In Chicago, Obama says there's work left to do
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President Barack Obama is greeted by Chicago Mayor Rahm Emanuel on the tarmac upon his arrival at O'Hare International Airport Wednesday.
President Barack Obama returned to his hometown of Chicago for the first time in more than three months to help raise money for U.S. House Democrats in the 2014 midterm elections and warn his supporters against complacency.
At two events where tickets ranged from $1,000 per person to $32,400 per couple, Obama urged attendees to work for the election of Democratic congressional candidates, saying he has unfinished work on his agenda.
"Do not get complacent" he said at a hotel in downtown Chicago. The political system in Washington "is broken but it's not permanently broken."
The president was joined tonight by House Minority Leader Nancy Pelosi of California and U.S. Representative Steve Israel of New York, chairman of the Democratic Congressional Campaign Committee, the fundraising arm of House Democrats.
Republicans have a 234-201 majority in the House. Democrats need a net gain of 17 seats to regain control of the chamber after losing it in 2010. While taking back the House would probably end investigations into his administration's actions and give Obama a better chance of getting his agenda through Congress, the party would still have to buck historical trends and overcome an unfavorable electoral map.
"It's not a hill they have to climb, it's increasingly looking like a mountain," said Stu Rothenberg, editor of the nonpartisan Rothenberg Political Report in Washington. "I don't know anybody who thinks House Democrats have much of a chance" of gaining 17 seats.
Obama has promised to be the star attraction at more than a dozen fundraising events for the Democratic National Committee, the Democratic Senatorial Campaign Committee and the DCCC, the group benefiting tonight. So far, the president has been the headliner at 10 appearances in the past two months in Washington, New York, Atlanta, Dallas and San Francisco.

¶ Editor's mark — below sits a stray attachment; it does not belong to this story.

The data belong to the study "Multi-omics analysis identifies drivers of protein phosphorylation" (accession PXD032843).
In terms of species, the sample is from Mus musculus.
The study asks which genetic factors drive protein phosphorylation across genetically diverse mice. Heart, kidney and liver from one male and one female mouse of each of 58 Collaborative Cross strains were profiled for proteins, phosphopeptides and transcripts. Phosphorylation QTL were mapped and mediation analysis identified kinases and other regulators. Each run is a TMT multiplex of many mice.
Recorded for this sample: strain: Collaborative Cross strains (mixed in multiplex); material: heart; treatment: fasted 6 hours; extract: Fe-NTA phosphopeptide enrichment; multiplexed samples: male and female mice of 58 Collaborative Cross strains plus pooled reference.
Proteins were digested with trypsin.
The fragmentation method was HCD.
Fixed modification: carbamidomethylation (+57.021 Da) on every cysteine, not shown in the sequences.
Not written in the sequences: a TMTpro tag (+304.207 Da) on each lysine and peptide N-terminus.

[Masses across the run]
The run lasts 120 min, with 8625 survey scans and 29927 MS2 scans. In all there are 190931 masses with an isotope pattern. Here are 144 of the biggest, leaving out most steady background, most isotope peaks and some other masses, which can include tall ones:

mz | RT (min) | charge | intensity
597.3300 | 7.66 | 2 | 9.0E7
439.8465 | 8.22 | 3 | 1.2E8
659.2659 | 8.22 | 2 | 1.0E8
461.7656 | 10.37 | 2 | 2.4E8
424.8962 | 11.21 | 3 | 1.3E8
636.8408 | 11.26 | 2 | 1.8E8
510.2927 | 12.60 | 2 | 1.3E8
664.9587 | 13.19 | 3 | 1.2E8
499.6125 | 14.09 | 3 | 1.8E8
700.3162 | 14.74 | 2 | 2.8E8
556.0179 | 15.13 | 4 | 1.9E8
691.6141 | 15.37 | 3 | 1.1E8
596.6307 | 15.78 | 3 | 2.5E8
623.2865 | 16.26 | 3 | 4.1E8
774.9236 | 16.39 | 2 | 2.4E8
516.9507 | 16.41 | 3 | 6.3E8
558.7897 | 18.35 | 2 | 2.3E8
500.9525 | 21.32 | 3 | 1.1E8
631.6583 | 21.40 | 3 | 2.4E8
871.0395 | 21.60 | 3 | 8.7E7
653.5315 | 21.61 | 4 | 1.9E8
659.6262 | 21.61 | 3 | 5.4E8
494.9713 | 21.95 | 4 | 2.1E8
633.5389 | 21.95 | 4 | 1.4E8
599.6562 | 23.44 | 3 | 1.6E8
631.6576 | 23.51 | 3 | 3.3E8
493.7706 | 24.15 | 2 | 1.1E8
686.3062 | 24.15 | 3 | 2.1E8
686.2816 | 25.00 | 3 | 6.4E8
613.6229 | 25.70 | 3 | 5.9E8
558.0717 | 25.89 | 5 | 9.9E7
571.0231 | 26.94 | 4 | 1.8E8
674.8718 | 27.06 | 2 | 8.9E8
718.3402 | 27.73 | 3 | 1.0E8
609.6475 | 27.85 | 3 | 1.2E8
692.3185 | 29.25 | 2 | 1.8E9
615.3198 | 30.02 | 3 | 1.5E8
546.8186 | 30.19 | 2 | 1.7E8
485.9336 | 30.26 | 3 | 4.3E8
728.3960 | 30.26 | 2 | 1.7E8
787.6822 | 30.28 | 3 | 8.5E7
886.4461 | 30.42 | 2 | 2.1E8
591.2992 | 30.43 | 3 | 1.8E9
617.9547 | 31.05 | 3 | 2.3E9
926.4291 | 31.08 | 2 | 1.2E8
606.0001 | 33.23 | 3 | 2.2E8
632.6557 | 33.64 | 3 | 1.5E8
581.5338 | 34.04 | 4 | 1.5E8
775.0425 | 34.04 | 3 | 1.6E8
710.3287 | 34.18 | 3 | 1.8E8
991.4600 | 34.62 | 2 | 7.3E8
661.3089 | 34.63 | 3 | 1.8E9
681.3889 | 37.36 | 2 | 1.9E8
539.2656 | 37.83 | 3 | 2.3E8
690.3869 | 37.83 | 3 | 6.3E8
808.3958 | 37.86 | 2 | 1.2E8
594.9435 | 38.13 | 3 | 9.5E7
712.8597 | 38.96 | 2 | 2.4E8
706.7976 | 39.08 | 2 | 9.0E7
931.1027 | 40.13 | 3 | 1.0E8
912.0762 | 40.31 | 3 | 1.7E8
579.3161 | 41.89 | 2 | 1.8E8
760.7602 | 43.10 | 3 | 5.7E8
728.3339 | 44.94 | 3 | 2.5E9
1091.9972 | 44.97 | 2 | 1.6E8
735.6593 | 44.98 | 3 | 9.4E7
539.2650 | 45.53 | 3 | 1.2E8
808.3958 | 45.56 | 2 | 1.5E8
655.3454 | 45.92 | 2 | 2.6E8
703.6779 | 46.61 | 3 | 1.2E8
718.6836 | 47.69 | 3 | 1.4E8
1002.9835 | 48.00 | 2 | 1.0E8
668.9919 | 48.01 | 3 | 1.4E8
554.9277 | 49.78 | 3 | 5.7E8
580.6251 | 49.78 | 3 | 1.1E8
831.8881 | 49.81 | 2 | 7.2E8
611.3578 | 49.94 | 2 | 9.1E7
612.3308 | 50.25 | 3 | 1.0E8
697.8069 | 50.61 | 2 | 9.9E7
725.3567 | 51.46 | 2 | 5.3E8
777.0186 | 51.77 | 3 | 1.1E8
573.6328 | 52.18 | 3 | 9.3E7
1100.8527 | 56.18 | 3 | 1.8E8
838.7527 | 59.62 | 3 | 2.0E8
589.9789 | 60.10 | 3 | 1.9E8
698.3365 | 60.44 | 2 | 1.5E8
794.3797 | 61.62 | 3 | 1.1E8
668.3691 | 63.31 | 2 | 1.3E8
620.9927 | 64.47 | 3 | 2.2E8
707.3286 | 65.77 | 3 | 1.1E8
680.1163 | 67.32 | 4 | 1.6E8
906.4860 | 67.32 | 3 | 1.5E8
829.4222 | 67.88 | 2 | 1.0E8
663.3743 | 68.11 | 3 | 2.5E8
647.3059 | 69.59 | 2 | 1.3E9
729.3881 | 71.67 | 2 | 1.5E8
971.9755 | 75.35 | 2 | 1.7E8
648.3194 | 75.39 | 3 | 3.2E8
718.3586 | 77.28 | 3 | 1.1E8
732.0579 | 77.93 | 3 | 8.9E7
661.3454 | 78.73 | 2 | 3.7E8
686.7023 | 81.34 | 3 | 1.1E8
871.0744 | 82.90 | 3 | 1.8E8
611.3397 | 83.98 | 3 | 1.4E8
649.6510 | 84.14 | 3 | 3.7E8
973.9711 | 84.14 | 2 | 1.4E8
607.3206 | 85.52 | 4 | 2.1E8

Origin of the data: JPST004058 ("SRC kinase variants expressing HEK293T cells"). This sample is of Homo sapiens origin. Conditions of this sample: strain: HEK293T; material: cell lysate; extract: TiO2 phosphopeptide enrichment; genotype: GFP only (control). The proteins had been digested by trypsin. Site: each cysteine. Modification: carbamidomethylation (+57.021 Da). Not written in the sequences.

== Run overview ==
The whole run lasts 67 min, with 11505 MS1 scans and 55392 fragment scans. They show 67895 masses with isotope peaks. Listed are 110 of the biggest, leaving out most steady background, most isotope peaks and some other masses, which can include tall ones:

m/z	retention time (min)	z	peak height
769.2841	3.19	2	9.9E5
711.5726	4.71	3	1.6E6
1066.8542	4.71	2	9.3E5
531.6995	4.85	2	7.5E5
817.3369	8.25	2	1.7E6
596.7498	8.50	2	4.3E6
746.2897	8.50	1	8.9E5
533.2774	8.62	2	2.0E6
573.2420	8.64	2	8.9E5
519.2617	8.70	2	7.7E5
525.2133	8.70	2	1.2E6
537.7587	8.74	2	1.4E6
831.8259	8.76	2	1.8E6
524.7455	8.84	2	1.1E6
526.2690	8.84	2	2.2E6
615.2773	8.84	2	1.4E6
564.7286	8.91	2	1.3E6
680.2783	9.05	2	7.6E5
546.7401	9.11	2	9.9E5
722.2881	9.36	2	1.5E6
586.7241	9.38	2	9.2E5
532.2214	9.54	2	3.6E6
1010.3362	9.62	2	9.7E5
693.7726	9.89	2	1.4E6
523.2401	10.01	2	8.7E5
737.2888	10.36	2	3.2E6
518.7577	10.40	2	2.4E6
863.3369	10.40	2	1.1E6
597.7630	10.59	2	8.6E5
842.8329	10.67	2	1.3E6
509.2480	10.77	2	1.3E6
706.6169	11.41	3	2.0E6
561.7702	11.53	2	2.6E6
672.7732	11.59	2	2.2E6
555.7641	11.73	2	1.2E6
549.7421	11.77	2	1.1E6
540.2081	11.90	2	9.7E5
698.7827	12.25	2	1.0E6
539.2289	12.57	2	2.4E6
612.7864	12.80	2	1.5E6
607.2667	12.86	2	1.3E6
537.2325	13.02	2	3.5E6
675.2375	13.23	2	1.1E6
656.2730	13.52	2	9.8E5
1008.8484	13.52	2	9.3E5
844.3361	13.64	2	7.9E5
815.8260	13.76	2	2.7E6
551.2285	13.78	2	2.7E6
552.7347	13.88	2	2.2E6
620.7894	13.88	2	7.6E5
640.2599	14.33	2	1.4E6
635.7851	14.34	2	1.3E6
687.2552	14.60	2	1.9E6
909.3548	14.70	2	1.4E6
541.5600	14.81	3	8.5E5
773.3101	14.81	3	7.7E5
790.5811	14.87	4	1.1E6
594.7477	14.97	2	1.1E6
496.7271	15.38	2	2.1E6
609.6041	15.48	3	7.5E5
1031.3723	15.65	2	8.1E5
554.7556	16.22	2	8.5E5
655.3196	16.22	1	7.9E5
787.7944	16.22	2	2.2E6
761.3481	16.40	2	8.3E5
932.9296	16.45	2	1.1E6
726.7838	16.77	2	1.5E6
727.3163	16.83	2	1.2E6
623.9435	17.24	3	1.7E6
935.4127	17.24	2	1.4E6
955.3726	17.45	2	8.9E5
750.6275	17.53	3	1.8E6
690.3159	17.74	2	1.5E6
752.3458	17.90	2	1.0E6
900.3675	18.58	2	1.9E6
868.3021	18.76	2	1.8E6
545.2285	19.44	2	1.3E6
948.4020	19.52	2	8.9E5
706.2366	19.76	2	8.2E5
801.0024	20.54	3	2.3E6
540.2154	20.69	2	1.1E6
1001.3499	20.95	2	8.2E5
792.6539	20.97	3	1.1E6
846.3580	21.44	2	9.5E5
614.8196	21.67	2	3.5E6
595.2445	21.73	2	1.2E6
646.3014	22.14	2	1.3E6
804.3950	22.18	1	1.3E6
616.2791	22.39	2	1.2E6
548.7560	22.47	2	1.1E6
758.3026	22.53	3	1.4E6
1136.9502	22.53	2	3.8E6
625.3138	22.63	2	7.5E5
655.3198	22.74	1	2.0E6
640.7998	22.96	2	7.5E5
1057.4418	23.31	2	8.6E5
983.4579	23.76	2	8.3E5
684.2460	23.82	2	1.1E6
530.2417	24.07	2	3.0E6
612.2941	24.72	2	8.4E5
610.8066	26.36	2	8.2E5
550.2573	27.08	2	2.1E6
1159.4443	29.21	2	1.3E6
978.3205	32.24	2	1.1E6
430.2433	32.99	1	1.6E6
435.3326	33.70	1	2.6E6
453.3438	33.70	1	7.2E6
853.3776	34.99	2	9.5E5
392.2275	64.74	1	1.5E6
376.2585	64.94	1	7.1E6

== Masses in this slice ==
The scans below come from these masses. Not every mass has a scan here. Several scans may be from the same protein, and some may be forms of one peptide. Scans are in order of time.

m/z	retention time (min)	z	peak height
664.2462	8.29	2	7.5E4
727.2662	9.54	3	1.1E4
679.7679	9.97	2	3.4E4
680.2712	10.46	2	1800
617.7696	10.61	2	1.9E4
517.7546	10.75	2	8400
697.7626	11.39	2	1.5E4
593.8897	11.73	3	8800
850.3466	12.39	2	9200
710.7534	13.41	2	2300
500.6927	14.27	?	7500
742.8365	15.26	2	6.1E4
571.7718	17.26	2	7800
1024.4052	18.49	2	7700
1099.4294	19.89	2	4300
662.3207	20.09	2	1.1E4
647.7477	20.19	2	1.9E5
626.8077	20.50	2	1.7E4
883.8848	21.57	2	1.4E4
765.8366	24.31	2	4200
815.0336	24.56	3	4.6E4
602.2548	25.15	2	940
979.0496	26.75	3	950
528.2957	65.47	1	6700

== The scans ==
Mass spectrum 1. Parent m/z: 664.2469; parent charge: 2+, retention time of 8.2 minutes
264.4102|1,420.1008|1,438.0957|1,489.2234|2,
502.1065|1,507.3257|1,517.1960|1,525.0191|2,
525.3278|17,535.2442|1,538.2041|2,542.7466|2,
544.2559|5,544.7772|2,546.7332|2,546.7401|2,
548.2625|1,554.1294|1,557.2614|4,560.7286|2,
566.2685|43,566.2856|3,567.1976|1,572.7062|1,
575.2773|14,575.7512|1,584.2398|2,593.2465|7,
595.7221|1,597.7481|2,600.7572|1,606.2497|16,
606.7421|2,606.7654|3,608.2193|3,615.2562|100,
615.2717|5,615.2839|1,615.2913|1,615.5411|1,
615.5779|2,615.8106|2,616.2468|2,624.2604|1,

"We got politics that are stuck," Obama told the crowd in Chicago. People "are thinking about the next election instead of the next generation."
A spokesman for the Democratic National Committee, Michael Czin, said he didn't know how much money Obama has helped Democrats raise so far, though it's in the millions. In one event with 60 people in Dallas last month, Obama helped raise between $600,000 and $1.9 million.
In Chicago, the first fundraiser was at a Hilton Hotel. The second was a dinner at the home of Bettylu and Paul Saltzman, longtime Obama supporters. Bettylu Saltzman is a longtime party activist and Obama supporter who first met him at a voter registration drive in 1992.
About 150 supporters were expected to attend the first event, where ticket prices range from $1,000 per person to $5,000 per couple.
The DCCC said 70 people were expected at the dinner, where ticket prices range from $10,000 per person to $32,400 per couple. A dinner table costs $50,000, according to the invitation.
In the 2012 election cycle, the campaign committee spent $184 million to support House Democratic candidates, according to Federal Election Commission figures. As of April 30, the committee had $10.4 million in the bank, compared with $8.7 million for its Republican counterpart.
All 435 House seats are up for election in 2014. Because of the way districts are drawn up by the states, most are considered safe for either the Democratic or Republican candidate. Rothenberg said there are only 50 House seats in play in 2014, with 25 seats held by Democrats and 25 held by Republicans.
"The playing field is quite small," he said.
IRS selective screening of anti-tax groups, Justice Department collection of telephone records of some Associated Press reporters and editors and further questions on the Obama administration's handling of the September 2012 assault on a U.S. mission in Benghazi, Libya, have made the odds tougher for a Democratic takeover of the House, Rothenberg said.
"It's motivated Republicans" and "that adds to the president's problems," Rothenberg said. "It started off as a very tough task, and now it's gotten tougher."
Obama is scheduled to return to Washington tomorrow afternoon.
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